3 poems by Maxine Rose Munro : “This, my most honest of poems”, “Babel”, & “On a hillside,”

This, my most honest of poems

I wish I was like you, not
as simile but as metaphor
– as an 'I am' type thing. 

Not because of your tall
which juts above my short
when I am juxtaposed with you.

I will not compare and contrast
our hair, noses, mouths, your hands
that enclose mine.

I'm satisfied with my physical body:
all that's lumpy, scraggy, wobbly,
and, yes, even my strange, way too-long toes.

But I envy you your emotions,
the way your head and heart hear
what each has to say.

Never does one drown out the other,
or sulk in silence. You always say
only what you mean.

And you mean everything
with the words you use.
You are perfectly composed.

Like I made this poem to be,
like I myself want to be
but never am.


I watch them skim, lizards
almost the colour of my mother's panstik,
twitch-jerk among crumbled dirt

also shaded lizard. The lizards look
and move unlike anything I've seen. Fast,
faster than the eye can measure,

but still it seems in my grasp
to speak with them, as if we could
commune as one,

shared ancestry loosening our tongues,
letting us laugh together, swop tales
of differing views of a same world.

Later, my toddler daughter will stumble
into a shelf of milk, a bottle will fall,
tumble to shop floor spilling out everything,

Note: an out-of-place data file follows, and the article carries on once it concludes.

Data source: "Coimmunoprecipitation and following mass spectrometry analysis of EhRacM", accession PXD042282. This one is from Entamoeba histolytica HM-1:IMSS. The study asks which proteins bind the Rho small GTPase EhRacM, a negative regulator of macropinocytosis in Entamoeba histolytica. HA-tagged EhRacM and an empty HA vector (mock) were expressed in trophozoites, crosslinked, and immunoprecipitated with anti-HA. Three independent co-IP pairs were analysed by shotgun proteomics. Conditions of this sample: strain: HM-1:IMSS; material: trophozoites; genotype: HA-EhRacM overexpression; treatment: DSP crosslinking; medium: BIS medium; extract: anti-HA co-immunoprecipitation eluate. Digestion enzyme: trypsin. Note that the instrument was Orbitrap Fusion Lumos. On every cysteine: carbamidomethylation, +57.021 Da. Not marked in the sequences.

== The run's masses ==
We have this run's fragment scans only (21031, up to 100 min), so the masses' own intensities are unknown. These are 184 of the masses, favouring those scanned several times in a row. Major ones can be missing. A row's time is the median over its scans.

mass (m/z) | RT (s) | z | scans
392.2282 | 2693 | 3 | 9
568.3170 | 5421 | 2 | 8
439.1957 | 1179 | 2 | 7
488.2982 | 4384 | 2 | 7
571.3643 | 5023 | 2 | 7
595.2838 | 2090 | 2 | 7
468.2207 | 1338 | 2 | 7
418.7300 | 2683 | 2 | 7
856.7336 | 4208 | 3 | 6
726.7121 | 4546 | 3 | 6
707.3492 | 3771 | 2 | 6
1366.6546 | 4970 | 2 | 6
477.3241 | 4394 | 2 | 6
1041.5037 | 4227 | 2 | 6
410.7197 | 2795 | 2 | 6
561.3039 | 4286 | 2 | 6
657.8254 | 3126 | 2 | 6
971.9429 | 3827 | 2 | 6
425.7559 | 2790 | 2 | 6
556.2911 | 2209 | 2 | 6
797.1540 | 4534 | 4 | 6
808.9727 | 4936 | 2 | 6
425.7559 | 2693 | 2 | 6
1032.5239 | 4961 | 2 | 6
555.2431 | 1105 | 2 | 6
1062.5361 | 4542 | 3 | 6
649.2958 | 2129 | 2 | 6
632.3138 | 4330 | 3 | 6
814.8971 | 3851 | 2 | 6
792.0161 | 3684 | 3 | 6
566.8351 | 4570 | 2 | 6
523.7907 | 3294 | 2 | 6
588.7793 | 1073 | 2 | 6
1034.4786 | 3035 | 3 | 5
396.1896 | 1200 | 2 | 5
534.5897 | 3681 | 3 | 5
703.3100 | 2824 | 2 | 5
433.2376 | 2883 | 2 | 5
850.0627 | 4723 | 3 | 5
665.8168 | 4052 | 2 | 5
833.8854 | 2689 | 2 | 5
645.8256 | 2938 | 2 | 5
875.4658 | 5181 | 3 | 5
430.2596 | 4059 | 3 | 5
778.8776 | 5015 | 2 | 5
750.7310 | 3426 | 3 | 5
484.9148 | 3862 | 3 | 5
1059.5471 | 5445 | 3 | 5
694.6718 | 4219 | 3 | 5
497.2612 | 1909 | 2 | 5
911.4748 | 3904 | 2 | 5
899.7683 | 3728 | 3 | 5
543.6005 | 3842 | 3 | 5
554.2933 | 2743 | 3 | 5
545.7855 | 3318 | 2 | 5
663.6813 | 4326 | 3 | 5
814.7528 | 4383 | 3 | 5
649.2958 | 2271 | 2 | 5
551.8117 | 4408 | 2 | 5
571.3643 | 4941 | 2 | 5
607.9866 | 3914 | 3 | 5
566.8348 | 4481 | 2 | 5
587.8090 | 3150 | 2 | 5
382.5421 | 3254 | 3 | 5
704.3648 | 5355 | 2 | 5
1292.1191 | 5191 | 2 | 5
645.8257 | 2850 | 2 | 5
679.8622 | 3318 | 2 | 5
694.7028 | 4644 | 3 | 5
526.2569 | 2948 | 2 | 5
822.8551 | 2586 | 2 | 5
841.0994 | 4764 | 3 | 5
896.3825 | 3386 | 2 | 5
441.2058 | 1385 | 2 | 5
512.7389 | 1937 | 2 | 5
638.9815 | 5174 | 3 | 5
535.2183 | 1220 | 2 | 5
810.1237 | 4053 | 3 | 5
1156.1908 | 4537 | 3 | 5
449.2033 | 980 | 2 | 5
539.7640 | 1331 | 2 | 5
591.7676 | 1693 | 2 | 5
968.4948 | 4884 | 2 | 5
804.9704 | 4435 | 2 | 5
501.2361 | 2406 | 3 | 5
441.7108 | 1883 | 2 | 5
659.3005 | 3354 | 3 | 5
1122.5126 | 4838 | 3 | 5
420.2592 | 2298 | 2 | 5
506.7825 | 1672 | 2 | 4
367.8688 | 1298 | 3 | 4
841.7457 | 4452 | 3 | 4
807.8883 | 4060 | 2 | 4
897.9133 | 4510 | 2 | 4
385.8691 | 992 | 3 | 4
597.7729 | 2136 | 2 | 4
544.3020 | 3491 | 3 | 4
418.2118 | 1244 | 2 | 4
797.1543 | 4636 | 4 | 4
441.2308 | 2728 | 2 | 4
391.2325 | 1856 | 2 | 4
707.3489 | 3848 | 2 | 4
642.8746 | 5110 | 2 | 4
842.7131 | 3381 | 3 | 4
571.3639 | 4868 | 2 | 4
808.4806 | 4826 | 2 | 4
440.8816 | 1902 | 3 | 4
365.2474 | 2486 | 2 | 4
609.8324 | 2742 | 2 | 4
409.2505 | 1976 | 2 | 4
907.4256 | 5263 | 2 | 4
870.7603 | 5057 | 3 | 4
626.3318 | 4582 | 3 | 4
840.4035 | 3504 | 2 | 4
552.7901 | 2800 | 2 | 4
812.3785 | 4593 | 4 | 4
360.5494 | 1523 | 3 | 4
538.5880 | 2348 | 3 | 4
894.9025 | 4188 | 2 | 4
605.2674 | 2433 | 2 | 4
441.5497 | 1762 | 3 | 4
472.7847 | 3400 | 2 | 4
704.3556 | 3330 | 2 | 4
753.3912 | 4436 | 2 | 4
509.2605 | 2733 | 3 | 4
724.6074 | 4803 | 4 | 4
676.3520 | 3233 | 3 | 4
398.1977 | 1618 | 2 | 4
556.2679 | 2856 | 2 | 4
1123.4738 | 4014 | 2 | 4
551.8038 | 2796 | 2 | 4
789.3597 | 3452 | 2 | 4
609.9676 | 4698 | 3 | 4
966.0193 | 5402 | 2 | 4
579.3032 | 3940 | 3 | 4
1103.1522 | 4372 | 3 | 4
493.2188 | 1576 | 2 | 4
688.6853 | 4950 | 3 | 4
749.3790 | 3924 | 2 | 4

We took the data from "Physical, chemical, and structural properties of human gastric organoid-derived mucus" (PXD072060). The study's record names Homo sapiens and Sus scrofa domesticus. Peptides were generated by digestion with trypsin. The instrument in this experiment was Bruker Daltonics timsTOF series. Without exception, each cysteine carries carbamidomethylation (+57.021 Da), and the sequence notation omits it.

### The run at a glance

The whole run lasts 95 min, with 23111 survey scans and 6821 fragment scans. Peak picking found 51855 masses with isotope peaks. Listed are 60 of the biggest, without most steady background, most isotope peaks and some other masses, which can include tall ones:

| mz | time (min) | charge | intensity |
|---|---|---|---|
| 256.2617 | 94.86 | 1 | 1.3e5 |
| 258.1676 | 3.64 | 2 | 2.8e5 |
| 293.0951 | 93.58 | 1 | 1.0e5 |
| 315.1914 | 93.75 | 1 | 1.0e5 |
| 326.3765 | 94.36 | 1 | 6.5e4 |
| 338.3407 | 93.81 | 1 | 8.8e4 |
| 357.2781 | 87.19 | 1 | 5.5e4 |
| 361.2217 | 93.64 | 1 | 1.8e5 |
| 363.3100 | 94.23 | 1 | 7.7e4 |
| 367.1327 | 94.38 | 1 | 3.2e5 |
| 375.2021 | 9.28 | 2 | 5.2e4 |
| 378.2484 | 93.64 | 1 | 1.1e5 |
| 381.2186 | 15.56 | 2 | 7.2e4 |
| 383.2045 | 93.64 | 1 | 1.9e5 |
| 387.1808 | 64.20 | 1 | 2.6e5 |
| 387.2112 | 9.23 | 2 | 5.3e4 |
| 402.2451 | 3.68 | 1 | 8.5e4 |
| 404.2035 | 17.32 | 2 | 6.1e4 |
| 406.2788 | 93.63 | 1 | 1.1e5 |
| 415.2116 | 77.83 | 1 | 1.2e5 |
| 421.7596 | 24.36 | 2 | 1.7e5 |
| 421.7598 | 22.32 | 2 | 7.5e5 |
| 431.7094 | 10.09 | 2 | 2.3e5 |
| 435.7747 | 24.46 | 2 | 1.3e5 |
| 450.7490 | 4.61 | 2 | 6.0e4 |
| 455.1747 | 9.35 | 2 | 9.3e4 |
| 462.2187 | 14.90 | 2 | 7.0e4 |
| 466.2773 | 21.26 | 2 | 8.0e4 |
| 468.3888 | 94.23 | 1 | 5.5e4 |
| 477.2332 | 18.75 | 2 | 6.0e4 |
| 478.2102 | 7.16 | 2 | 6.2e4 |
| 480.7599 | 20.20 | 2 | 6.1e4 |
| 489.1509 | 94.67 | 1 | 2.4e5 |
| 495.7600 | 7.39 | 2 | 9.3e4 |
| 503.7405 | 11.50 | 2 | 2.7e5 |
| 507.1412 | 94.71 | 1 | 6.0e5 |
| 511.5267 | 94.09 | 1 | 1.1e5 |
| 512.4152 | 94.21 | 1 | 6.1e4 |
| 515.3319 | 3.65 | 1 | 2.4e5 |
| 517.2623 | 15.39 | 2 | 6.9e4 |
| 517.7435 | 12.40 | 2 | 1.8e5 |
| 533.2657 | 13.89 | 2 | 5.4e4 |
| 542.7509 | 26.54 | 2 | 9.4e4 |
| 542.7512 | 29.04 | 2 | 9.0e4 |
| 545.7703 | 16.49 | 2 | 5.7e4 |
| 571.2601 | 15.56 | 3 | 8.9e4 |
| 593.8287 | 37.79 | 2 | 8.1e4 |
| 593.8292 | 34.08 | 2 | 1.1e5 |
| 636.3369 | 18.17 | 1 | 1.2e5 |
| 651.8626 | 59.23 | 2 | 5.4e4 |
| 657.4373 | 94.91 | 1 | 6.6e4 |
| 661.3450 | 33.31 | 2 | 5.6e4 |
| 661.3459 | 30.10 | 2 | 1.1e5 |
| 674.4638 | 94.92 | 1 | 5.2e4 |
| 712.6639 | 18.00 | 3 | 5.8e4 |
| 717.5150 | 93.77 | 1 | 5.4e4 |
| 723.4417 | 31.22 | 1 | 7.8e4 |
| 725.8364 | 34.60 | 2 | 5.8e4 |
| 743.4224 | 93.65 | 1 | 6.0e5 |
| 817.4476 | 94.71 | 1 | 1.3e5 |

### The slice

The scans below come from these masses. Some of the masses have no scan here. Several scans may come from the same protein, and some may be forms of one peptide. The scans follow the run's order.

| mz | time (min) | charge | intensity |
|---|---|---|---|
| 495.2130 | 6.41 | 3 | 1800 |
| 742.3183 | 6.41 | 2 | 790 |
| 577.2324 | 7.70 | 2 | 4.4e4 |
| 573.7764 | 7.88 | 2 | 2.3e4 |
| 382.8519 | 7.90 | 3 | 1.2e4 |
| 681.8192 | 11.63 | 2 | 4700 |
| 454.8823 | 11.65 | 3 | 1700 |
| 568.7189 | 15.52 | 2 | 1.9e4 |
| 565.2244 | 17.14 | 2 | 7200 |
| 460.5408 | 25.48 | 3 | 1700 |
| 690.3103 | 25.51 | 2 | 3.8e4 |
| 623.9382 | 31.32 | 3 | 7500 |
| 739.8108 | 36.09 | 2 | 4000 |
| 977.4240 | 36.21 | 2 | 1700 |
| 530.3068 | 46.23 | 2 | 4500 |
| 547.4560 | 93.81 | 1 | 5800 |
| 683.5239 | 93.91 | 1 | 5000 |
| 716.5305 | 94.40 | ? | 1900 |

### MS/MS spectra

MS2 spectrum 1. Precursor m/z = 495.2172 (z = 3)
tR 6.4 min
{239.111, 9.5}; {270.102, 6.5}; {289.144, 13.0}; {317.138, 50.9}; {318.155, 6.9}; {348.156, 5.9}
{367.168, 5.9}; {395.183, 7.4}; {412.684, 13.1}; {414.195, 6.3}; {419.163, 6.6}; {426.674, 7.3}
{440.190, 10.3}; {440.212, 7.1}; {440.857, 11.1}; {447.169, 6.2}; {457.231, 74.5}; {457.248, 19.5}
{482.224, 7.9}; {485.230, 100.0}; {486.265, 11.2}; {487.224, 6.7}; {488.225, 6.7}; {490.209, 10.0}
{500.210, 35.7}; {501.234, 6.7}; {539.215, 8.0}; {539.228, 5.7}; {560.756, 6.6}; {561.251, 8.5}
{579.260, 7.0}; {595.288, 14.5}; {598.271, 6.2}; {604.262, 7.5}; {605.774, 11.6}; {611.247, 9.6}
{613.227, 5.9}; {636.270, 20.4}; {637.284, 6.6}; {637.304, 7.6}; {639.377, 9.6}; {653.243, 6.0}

and I will be unable
to make myself understood
to the French shopkeeper.

On a hillside,

bed-time approaching, a child sits
in a garden deep inside of memory,
loans me her ears. I hear

sea waves that come
                                               and go,

a bumble bee I know is tied to there
and then, but its toilsome droning
could be any other bee
                                                   just to listen to it,

and echoes, there are echoes

for every sound

             there's another
                                 just behind it/slightly
                                      overlapping it,

boys in dinghies ahoy to each other
                                   hear themselves answer
before they're prepared

a heart beats twice          breath goes in
                                                                  and out

a gull's cry sounds so close           just over there

there, it stretches back out to its own echo,

nothing ever ends,

the tide turns again, echoes
are calling me home.

Bio: Maxine Rose Munro is a Shetlander adrift on the outskirts of Glasgow. She writes in both English and her native Shetlandic Scots, and is widely published in the UK and beyond, both
in print and online, including in Acumen; Ink, Sweat and Tears; and Southlight. Find her here

2 poems by Maxine Rose Munro in Fevers of the Mind Poets of 2020

By davidlonan1

David writes poetry, short stories, and writings that'll make you think or laugh, provoking you to examine images in your mind. To submit poetry, photography, art, please send to feversofthemind@gmail.com. Twitter: @davidLOnan1 + @feversof Facebook: DavidLONan1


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